May 1, 2016

Ginseng, American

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What other names is American Ginseng known by?

Anchi Ginseng, Baie Rouge, Canadian Ginseng, Ginseng, Ginseng à Cinq Folioles, Ginseng Américain, Ginseng Americano, Ginseng d'Amérique, Ginseng D'Amérique du Nord, Ginseng Canadien, Ginseng de l'Ontario, Ginseng du Wisconsin, Ginseng Occidental, Ginseng Root, North American Ginseng, Occidental Ginseng, Ontario Ginseng, Panax Quinquefolia, Panax Quinquefolium, Panax quinquefolius, Racine de Ginseng, Red Berry, Ren Shen, Sang, Shang, Shi Yang Seng, Wisconsin Ginseng, Xi Yang Shen.

What is American Ginseng?

American ginseng (Panax quinquefolis) is an herb that grows mainly in North America. Wild American ginseng is in such high demand that it has been declared a threatened or endangered species in some states in the United States.

People take American ginseng by mouth for stress, to boost the immune system, and as a stimulant.

American ginseng is often used to fight infections such as colds and flu. There is some evidence that it might help prevent colds and flu and make symptoms milder when infections do occur.

American ginseng is used for other infections including HIV/AIDS, infections of the intestine (dysentery), and particular infections (Pseudomonas infections) that are common in people with cystic fibrosis.

Some people use American ginseng to improve digestion and for loss of appetite, as well as for vomiting, inflammation of the colon (colitis), and inflammation of the lining of the stomach (gastritis).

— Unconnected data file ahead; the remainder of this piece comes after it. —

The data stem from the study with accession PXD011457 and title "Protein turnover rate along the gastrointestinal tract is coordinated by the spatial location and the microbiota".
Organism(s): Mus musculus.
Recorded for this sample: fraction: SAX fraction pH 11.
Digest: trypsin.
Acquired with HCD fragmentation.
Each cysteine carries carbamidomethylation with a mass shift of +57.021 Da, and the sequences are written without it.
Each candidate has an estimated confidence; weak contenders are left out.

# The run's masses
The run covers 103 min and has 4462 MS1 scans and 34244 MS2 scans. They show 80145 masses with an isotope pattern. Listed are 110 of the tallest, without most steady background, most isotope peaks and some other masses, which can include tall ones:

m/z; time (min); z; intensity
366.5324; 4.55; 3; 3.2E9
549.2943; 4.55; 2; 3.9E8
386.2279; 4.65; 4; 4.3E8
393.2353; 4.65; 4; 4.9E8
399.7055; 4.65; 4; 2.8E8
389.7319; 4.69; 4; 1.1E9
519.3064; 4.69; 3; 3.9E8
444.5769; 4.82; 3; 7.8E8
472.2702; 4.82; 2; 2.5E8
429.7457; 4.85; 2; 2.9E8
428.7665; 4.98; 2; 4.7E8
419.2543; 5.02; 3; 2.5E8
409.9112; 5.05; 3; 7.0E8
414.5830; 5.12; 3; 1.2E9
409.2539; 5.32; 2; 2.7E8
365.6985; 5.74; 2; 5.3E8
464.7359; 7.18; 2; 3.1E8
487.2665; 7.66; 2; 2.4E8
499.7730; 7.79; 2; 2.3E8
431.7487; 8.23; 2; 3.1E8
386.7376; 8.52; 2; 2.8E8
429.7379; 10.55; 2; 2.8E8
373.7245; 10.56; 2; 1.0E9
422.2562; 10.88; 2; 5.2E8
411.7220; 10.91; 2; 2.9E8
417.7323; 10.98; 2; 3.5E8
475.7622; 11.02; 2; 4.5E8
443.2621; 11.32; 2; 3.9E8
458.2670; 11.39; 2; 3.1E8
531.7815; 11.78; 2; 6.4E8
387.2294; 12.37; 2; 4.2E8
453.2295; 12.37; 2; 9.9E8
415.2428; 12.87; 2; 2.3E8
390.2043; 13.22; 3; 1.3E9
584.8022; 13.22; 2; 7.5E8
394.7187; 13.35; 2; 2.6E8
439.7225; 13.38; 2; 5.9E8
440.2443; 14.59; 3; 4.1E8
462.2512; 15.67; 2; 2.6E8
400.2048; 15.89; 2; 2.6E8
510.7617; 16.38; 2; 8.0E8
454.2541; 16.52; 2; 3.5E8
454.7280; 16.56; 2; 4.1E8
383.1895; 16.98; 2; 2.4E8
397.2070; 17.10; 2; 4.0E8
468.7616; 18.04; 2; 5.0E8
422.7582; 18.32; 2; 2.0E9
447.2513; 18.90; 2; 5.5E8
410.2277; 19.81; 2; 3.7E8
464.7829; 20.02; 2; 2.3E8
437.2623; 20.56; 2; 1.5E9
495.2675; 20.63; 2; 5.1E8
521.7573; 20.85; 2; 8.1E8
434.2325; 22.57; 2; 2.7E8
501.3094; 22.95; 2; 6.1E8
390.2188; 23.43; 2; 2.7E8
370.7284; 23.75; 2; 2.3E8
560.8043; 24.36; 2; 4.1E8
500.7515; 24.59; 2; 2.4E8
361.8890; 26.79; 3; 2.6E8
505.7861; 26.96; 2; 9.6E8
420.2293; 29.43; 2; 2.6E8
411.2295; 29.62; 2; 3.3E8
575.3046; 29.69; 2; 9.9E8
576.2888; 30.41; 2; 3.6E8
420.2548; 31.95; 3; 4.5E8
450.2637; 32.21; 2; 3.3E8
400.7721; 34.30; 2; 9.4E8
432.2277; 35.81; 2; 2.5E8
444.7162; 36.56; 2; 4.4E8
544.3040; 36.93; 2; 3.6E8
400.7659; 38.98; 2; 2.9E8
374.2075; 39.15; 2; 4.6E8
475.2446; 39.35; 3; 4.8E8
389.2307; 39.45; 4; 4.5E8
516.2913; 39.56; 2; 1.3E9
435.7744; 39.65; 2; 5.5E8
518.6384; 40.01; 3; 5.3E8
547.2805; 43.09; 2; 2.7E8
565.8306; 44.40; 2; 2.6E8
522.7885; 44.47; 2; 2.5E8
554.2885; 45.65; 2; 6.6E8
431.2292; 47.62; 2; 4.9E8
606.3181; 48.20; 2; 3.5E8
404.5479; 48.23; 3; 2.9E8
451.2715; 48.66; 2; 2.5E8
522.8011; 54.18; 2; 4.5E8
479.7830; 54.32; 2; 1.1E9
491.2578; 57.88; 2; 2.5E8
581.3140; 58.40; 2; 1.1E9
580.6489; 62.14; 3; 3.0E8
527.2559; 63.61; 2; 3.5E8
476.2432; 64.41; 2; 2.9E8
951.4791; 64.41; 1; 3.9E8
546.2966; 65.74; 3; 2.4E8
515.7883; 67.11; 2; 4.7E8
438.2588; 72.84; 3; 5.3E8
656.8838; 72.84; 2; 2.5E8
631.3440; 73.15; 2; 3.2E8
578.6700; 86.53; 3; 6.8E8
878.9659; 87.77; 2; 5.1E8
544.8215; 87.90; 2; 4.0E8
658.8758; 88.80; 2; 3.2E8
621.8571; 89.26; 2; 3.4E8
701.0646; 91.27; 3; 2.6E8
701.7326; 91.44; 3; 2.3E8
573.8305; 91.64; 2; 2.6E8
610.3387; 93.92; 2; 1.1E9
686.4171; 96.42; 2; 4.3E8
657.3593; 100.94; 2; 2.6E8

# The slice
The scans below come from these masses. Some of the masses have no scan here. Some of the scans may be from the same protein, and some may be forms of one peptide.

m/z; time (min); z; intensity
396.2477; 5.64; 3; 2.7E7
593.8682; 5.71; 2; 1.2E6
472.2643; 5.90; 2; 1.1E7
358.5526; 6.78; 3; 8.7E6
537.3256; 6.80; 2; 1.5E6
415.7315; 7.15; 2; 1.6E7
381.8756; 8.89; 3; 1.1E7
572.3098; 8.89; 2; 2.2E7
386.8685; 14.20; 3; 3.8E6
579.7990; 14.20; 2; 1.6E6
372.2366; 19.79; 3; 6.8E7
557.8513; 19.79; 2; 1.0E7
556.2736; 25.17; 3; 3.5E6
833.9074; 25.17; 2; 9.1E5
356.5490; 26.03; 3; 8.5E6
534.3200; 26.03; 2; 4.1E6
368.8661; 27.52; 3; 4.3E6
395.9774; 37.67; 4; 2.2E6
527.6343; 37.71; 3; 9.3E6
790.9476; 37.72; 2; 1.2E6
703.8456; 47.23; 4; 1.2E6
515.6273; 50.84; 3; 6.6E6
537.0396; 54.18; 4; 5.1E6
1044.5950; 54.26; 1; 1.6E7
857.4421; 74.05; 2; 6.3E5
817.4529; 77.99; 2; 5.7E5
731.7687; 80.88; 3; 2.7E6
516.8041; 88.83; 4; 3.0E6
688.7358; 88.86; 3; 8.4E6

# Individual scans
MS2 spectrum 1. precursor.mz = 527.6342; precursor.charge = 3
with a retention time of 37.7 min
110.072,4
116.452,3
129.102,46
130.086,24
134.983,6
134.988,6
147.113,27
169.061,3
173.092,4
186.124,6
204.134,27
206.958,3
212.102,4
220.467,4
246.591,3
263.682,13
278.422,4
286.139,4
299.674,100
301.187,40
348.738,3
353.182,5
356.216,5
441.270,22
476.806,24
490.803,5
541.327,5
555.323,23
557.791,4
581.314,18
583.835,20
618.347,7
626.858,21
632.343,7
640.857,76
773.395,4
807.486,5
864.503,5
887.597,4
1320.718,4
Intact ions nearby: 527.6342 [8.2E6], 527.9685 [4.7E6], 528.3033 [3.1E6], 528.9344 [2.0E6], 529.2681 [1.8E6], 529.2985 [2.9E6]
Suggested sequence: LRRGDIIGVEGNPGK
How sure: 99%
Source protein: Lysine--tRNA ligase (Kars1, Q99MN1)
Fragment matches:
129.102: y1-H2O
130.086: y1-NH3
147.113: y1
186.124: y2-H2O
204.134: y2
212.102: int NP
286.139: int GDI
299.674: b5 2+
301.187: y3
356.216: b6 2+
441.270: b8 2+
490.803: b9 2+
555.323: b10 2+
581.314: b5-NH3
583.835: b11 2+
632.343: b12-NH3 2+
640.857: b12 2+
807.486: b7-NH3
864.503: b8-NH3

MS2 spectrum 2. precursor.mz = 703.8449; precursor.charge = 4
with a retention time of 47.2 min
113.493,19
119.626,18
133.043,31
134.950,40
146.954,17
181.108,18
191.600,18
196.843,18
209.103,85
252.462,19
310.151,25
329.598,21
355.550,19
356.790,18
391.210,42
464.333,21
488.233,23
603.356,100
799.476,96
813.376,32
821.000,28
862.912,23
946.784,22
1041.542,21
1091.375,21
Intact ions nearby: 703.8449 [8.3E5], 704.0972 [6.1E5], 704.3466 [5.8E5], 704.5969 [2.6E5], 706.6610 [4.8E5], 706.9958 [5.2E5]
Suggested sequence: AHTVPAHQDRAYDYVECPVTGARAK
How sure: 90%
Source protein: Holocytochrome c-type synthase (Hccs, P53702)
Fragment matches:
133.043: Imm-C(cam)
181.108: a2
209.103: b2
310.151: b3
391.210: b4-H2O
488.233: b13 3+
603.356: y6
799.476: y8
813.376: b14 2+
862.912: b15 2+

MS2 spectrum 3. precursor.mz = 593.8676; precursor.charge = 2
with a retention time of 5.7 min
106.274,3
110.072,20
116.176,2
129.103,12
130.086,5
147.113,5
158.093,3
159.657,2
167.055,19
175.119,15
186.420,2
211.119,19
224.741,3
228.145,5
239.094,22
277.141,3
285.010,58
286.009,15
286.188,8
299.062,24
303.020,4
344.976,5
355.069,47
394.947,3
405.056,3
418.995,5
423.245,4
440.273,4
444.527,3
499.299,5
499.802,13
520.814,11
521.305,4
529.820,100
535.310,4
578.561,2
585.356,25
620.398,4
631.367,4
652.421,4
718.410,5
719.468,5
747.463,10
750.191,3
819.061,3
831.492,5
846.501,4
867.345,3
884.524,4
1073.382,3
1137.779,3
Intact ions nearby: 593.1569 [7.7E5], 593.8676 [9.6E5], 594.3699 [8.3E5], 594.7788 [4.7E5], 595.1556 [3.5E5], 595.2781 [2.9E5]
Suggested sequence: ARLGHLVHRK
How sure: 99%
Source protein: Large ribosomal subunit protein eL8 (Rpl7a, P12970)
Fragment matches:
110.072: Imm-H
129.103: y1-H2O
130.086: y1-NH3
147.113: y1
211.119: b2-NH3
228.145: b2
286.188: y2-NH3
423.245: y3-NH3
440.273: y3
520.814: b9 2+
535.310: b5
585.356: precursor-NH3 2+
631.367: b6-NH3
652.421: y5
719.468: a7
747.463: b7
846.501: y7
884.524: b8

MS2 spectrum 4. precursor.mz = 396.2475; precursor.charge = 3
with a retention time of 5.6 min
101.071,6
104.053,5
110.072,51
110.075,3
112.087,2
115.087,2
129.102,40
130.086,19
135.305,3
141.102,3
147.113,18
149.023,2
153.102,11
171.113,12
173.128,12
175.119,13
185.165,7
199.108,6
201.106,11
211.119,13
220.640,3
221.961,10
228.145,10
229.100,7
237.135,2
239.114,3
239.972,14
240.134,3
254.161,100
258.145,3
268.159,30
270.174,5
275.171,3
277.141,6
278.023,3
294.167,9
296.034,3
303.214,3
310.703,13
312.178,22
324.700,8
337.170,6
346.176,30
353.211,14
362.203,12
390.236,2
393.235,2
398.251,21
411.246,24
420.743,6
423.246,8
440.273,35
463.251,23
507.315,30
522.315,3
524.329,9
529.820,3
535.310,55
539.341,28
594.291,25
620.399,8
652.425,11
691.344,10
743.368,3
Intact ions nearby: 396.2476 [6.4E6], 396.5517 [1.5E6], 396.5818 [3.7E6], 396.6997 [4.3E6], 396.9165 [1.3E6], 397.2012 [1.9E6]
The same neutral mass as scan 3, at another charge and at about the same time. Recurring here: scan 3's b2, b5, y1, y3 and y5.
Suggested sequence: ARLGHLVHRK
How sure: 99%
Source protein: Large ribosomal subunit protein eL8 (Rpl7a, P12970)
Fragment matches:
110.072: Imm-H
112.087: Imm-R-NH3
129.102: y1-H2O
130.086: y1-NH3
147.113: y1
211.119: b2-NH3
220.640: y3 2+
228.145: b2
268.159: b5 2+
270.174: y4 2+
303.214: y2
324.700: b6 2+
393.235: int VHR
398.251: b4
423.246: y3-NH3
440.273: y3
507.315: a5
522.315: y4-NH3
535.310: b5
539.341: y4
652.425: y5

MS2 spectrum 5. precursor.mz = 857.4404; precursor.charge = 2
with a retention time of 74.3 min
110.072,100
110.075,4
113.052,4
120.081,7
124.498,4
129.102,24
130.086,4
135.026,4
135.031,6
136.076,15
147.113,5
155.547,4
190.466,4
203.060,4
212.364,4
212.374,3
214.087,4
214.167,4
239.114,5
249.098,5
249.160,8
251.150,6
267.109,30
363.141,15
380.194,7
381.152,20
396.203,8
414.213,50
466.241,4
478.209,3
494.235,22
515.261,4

American ginseng is also used for low iron in the blood (anemia), diabetes, insulin resistance related to HIV treatments, cancer-related fatigue, high blood pressure, trouble sleeping (insomnia), nerve pain, erectile dysfunction (ED), fever, hangover symptoms, attention deficit-hyperactivity disorder (ADHD), blood and bleeding disorders, breast cancer, dizziness, headaches, convulsions, fibromyalgia, "hardening of the arteries" (atherosclerosis), memory loss, rheumatoid arthritis, schizophrenia, improving athletic performance, improving mental performance, as an anti-aging aid, menopausal symptoms, complications during pregnancy or childbirth, and for nervous exhaustion (neurasthenia).

You may also see American ginseng listed as an ingredient in some soft drinks. Oils and extracts made from American ginseng are used in soaps and cosmetics.

Don't confuse American ginseng with Siberian ginseng (Eleutherococcus senticosus) or Asian ginseng (Panax ginseng). They have different medicinal effects.

Is American Ginseng effective?

There is some scientific evidence that American ginseng might help lower sugar levels in people with type 2 diabetes.

There isn't enough information to know if American ginseng is effective for the other conditions people use it for, including: high blood pressure, stress, anemia, insomnia, gastritis, impotence, fever, and others.